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Senate Vote Sends Bush an Iraq Deadline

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Senate Vote Sends Bush an Iraq Deadline

Politics

Senate Vote Sends Bush an Iraq Deadline

Senate Vote Sends Bush an Iraq Deadline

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The Senate has approved the final version of the Iraq war supplemental spending bill. The $124 billion measure is headed to President Bush, who has vowed to veto it — the legislation includes a timeline for troop withdrawal.

ROBERT SIEGEL, host:

From NPR News, this is ALL THINGS CONSIDERED. I'm Robert Siegel.

MELISSA BLOCK, host:

And I'm Melissa Block.

The Senate ignored President Bush's threatened veto today and passed an Iraq War spending bill that requires troop withdrawals to begin no later than October 1st. The House passed the bill last night. That sets the stage for a test of wills over a war that congressional Democrats are confident no longer has the support of most Americans.

NPR's David Welna reports from the Capitol.

DAVID WELNA: Two Republicans joined every voting Senate Democrat to pass the $124 billion supplemental spending bill. Republicans John McCain and Lindsey Graham, both ardent supporters of the Iraq War, missed the 51-46 vote to campaign for McCain's presidential bid.

Rhode Island Democrat Jack Reed tried broadening support for the bill by arguing its October 1st deadline for starting troop withdrawals - will focus the minds of Iraqi leaders.

Senator JACK REED (Democrat, Rhode Island): If the Iraqi government isn't willing to stand up to the demands they must face, then I think we can legitimately, indeed, we must tell them very strongly, we will not support an open-ended commitment to that government.

WELNA: The other argument was basically that it's time to cut our losses. Massachusetts Democrat Edward Kennedy pointed to the tens of thousands of U.S. troops who perished in Vietnam, after Presidents Johnson and Nixon insisted on escalating that war.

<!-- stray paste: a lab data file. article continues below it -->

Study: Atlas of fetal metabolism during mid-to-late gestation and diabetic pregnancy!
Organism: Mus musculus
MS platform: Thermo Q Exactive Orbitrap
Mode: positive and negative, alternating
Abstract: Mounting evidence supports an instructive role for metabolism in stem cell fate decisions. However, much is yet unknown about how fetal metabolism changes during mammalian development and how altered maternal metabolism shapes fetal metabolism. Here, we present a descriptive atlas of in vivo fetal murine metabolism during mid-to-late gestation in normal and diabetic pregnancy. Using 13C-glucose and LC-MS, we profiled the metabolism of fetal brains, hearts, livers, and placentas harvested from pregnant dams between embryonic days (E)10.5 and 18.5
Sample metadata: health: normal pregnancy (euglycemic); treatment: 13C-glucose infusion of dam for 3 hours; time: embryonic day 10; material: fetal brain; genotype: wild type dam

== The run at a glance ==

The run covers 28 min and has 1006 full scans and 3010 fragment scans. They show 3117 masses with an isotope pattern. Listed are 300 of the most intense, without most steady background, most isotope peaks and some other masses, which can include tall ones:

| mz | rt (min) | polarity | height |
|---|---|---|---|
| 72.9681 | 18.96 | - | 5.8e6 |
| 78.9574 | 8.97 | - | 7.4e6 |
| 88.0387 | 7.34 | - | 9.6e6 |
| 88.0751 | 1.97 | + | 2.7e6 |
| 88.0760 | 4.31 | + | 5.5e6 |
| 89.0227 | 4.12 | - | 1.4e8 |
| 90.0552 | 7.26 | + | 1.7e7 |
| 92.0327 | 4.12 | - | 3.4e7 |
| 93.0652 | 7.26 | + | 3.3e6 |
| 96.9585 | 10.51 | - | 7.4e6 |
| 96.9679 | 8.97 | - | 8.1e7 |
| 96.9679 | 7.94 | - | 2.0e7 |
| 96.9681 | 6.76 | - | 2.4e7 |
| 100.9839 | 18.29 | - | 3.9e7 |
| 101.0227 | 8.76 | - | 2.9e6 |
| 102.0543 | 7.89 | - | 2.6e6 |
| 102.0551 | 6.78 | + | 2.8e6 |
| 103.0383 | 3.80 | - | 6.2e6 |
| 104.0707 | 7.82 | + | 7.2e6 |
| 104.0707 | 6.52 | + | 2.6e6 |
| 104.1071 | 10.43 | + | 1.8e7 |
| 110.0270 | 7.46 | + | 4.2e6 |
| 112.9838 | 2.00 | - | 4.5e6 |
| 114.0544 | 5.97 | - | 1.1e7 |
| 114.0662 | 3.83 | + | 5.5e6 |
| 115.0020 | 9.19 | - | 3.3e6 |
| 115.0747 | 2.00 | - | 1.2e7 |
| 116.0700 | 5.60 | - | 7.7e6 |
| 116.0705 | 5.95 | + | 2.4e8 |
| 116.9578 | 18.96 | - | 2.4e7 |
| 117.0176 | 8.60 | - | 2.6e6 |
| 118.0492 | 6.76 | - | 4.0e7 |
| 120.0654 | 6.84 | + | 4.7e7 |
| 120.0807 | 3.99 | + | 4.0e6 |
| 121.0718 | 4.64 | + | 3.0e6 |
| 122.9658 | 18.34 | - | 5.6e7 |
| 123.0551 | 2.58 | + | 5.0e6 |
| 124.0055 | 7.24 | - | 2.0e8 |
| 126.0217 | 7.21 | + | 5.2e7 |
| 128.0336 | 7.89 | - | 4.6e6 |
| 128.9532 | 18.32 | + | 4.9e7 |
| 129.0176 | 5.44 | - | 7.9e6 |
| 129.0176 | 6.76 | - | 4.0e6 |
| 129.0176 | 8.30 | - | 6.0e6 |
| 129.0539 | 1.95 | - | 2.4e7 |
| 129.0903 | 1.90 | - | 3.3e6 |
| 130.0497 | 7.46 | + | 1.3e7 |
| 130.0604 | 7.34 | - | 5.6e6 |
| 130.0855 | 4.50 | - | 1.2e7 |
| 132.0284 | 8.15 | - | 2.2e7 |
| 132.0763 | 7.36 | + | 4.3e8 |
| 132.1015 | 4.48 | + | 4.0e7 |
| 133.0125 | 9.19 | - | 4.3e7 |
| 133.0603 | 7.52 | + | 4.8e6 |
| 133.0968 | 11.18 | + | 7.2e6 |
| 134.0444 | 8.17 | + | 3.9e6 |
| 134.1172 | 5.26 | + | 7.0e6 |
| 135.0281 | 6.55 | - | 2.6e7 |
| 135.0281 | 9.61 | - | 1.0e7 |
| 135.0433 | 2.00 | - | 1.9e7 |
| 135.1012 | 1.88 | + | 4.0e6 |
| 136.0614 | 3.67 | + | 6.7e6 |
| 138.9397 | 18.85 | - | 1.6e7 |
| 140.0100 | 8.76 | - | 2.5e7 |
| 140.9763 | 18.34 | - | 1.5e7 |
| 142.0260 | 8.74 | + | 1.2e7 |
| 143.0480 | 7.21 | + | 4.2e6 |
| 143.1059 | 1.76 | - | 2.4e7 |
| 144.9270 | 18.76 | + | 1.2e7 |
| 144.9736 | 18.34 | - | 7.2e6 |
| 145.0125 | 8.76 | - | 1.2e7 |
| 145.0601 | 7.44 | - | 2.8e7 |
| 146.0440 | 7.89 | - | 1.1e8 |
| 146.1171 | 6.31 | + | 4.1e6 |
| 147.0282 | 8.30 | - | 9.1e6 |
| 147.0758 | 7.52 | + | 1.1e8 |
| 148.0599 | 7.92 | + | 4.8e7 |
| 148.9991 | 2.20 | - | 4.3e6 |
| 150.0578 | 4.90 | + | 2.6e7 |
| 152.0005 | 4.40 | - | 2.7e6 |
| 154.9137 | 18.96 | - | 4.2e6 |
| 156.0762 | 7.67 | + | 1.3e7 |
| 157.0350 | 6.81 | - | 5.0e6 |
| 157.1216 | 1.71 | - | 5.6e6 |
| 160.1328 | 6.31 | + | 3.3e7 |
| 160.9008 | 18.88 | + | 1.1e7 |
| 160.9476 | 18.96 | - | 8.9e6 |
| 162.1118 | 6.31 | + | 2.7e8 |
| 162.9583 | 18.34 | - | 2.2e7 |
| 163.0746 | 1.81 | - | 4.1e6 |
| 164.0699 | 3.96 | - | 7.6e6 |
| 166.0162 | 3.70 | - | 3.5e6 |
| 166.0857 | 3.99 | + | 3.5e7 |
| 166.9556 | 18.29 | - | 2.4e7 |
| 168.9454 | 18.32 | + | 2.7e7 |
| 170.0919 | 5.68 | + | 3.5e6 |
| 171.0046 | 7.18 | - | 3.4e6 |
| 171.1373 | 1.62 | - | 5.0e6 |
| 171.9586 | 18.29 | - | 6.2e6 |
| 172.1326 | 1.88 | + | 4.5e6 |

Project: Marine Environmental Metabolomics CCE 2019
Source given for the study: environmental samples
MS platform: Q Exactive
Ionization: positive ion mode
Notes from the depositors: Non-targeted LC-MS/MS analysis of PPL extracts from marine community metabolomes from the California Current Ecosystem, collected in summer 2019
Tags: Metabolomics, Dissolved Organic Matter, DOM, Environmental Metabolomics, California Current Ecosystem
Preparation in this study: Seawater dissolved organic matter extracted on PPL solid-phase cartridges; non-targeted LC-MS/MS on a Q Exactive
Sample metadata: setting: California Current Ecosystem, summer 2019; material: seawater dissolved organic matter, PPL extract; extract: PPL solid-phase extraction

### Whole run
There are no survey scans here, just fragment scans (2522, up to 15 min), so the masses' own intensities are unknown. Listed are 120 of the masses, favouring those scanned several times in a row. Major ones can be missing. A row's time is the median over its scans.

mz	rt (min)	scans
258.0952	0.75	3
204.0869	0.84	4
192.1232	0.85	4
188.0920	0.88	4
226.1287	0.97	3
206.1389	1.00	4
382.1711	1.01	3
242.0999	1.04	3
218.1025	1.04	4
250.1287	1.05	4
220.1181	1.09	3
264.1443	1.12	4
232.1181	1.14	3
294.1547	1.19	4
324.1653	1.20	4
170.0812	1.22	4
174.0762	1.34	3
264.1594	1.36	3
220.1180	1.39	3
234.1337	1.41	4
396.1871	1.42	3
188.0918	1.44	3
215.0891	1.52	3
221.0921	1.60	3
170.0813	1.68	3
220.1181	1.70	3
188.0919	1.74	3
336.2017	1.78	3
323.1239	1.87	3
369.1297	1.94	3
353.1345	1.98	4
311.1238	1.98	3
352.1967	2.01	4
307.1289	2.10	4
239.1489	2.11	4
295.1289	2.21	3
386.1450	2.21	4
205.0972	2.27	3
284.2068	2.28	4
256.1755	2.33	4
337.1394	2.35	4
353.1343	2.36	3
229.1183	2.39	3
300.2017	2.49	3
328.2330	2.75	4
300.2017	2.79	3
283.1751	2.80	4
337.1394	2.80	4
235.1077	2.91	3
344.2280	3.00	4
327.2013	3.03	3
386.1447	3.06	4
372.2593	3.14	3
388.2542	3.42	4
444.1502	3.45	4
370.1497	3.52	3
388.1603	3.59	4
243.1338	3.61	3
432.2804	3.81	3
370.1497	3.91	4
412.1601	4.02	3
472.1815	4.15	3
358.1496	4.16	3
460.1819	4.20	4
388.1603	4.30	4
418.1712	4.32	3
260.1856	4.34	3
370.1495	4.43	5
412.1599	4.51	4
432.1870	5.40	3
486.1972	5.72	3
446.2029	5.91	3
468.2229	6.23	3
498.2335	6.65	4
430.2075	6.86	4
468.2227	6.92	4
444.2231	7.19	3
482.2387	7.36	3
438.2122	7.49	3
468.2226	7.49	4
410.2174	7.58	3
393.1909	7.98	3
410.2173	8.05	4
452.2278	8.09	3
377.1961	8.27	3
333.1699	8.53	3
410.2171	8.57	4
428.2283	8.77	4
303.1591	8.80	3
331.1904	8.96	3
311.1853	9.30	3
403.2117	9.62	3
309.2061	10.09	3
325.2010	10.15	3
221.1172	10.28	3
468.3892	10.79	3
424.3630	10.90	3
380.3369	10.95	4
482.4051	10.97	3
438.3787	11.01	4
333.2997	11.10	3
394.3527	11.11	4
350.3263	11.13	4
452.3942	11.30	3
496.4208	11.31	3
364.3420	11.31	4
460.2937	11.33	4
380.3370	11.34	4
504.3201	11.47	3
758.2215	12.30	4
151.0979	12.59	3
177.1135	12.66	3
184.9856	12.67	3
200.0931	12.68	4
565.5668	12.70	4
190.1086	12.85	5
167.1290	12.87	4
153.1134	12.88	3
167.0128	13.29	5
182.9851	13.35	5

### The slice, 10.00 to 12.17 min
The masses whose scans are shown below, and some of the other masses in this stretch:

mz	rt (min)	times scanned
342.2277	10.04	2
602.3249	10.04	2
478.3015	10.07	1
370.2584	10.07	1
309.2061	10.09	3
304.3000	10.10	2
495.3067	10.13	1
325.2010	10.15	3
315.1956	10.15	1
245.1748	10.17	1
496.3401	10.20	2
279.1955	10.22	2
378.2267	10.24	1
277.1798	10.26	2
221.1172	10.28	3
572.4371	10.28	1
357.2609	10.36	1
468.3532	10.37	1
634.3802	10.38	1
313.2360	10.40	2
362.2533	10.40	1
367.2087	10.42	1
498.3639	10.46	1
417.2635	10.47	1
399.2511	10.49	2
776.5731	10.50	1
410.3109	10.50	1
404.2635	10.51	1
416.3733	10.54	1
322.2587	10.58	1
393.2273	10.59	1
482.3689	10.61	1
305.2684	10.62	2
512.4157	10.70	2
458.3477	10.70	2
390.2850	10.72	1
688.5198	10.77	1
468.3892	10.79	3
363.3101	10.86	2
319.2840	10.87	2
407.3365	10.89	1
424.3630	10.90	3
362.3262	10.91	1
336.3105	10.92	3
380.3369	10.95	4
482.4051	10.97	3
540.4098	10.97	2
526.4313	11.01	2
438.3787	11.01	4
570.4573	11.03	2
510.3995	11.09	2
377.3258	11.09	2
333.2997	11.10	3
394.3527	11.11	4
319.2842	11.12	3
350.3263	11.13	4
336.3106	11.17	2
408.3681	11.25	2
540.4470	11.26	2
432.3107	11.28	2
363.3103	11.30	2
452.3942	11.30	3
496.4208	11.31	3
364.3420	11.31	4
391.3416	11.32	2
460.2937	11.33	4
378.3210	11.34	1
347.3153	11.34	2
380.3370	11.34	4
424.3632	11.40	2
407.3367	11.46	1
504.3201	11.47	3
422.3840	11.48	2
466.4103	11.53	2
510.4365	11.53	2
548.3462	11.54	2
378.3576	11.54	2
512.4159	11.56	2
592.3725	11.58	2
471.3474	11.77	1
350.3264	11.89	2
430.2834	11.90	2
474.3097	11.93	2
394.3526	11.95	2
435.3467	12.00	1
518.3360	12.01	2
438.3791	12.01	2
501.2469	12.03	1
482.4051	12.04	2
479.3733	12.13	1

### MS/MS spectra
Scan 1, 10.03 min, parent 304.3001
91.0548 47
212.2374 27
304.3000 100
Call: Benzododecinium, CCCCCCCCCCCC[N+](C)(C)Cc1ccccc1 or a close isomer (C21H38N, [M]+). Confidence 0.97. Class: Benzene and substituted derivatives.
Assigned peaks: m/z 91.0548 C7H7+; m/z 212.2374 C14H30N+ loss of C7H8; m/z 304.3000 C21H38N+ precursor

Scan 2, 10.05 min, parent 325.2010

Senator EDWARD KENNEDY (Democrat, Massachusetts): Presidents make mistakes. And this president has made this mistake. The American people were right in Vietnam and brought that war to an end, and the American people are right now.

WELNA: Republicans, for their part, cast the bill as a political ploy meant to embarrass the president at the expense of U.S. forces in Iraq. Here's Missouri's Kit Bond.

Senator KIT BOND (Republican, Missouri): This is a sad reflection on how vested the Democratic leadership is in defeat, defeat for President Bush, but defeat for our troops and our safety in Iraq.

WELNA: The Senate's number two Republican, Mississippi's Trent Lott, portrayed today's vote as an exercise in futility.

Senator TRENT LOTT (Republican, Mississippi): And by this political theater that we're fixing to embark upon - a vote that we know will not become law, one that will surely be vetoed by the president - this legislation is dead before arrival.

Ms. DANA PERINO (Spokeswoman, White House): The president is determined to win in Iraq. I think that the bill that they sent us today is mission defeated.

WELNA: That's White House spokeswoman Dana Perino reacting to the Senate vote. Asked whether the president could be blamed for holding up funds for the Iraq War by refusing to sign the bill, Perino said the blame lies with Democratic leaders in Congress.

Ms. PERINO: Since they don't have - and they know they don't have - the votes to override the president's veto, it is their responsibility to send the president a bill that he can sign.

WELNA: But Majority leader Harry Reid still held out hope after today's vote that the president will reconsider casting the second veto of his presidency.

Senator HARRY REID (Democrat, Nevada; Senate Majority Leader): We hope that he does not veto this. If he does, we - it will take us a while to put it together, because you have to start all over again, and that would be, I think, another month to do that - I think several weeks.

WELNA: Reid said he'd do his utmost to make sure a second spending bill is ready for the president to sign by July, when he said troops truly will need additional funding. Nebraska Democrat Ben Nelson predicted the bill passed today will be significantly revised.

Senator BEN NELSON (Democrat, Nebraska): It will be vetoed. It'll come back. And at that point in time, I hope to take the dates out and leave the benchmarks in, and we'll see what remains and then I think the president will sign it.

WELNA: Some Republicans today said they too could support such a bill.

David Welna, NPR News, the Capitol.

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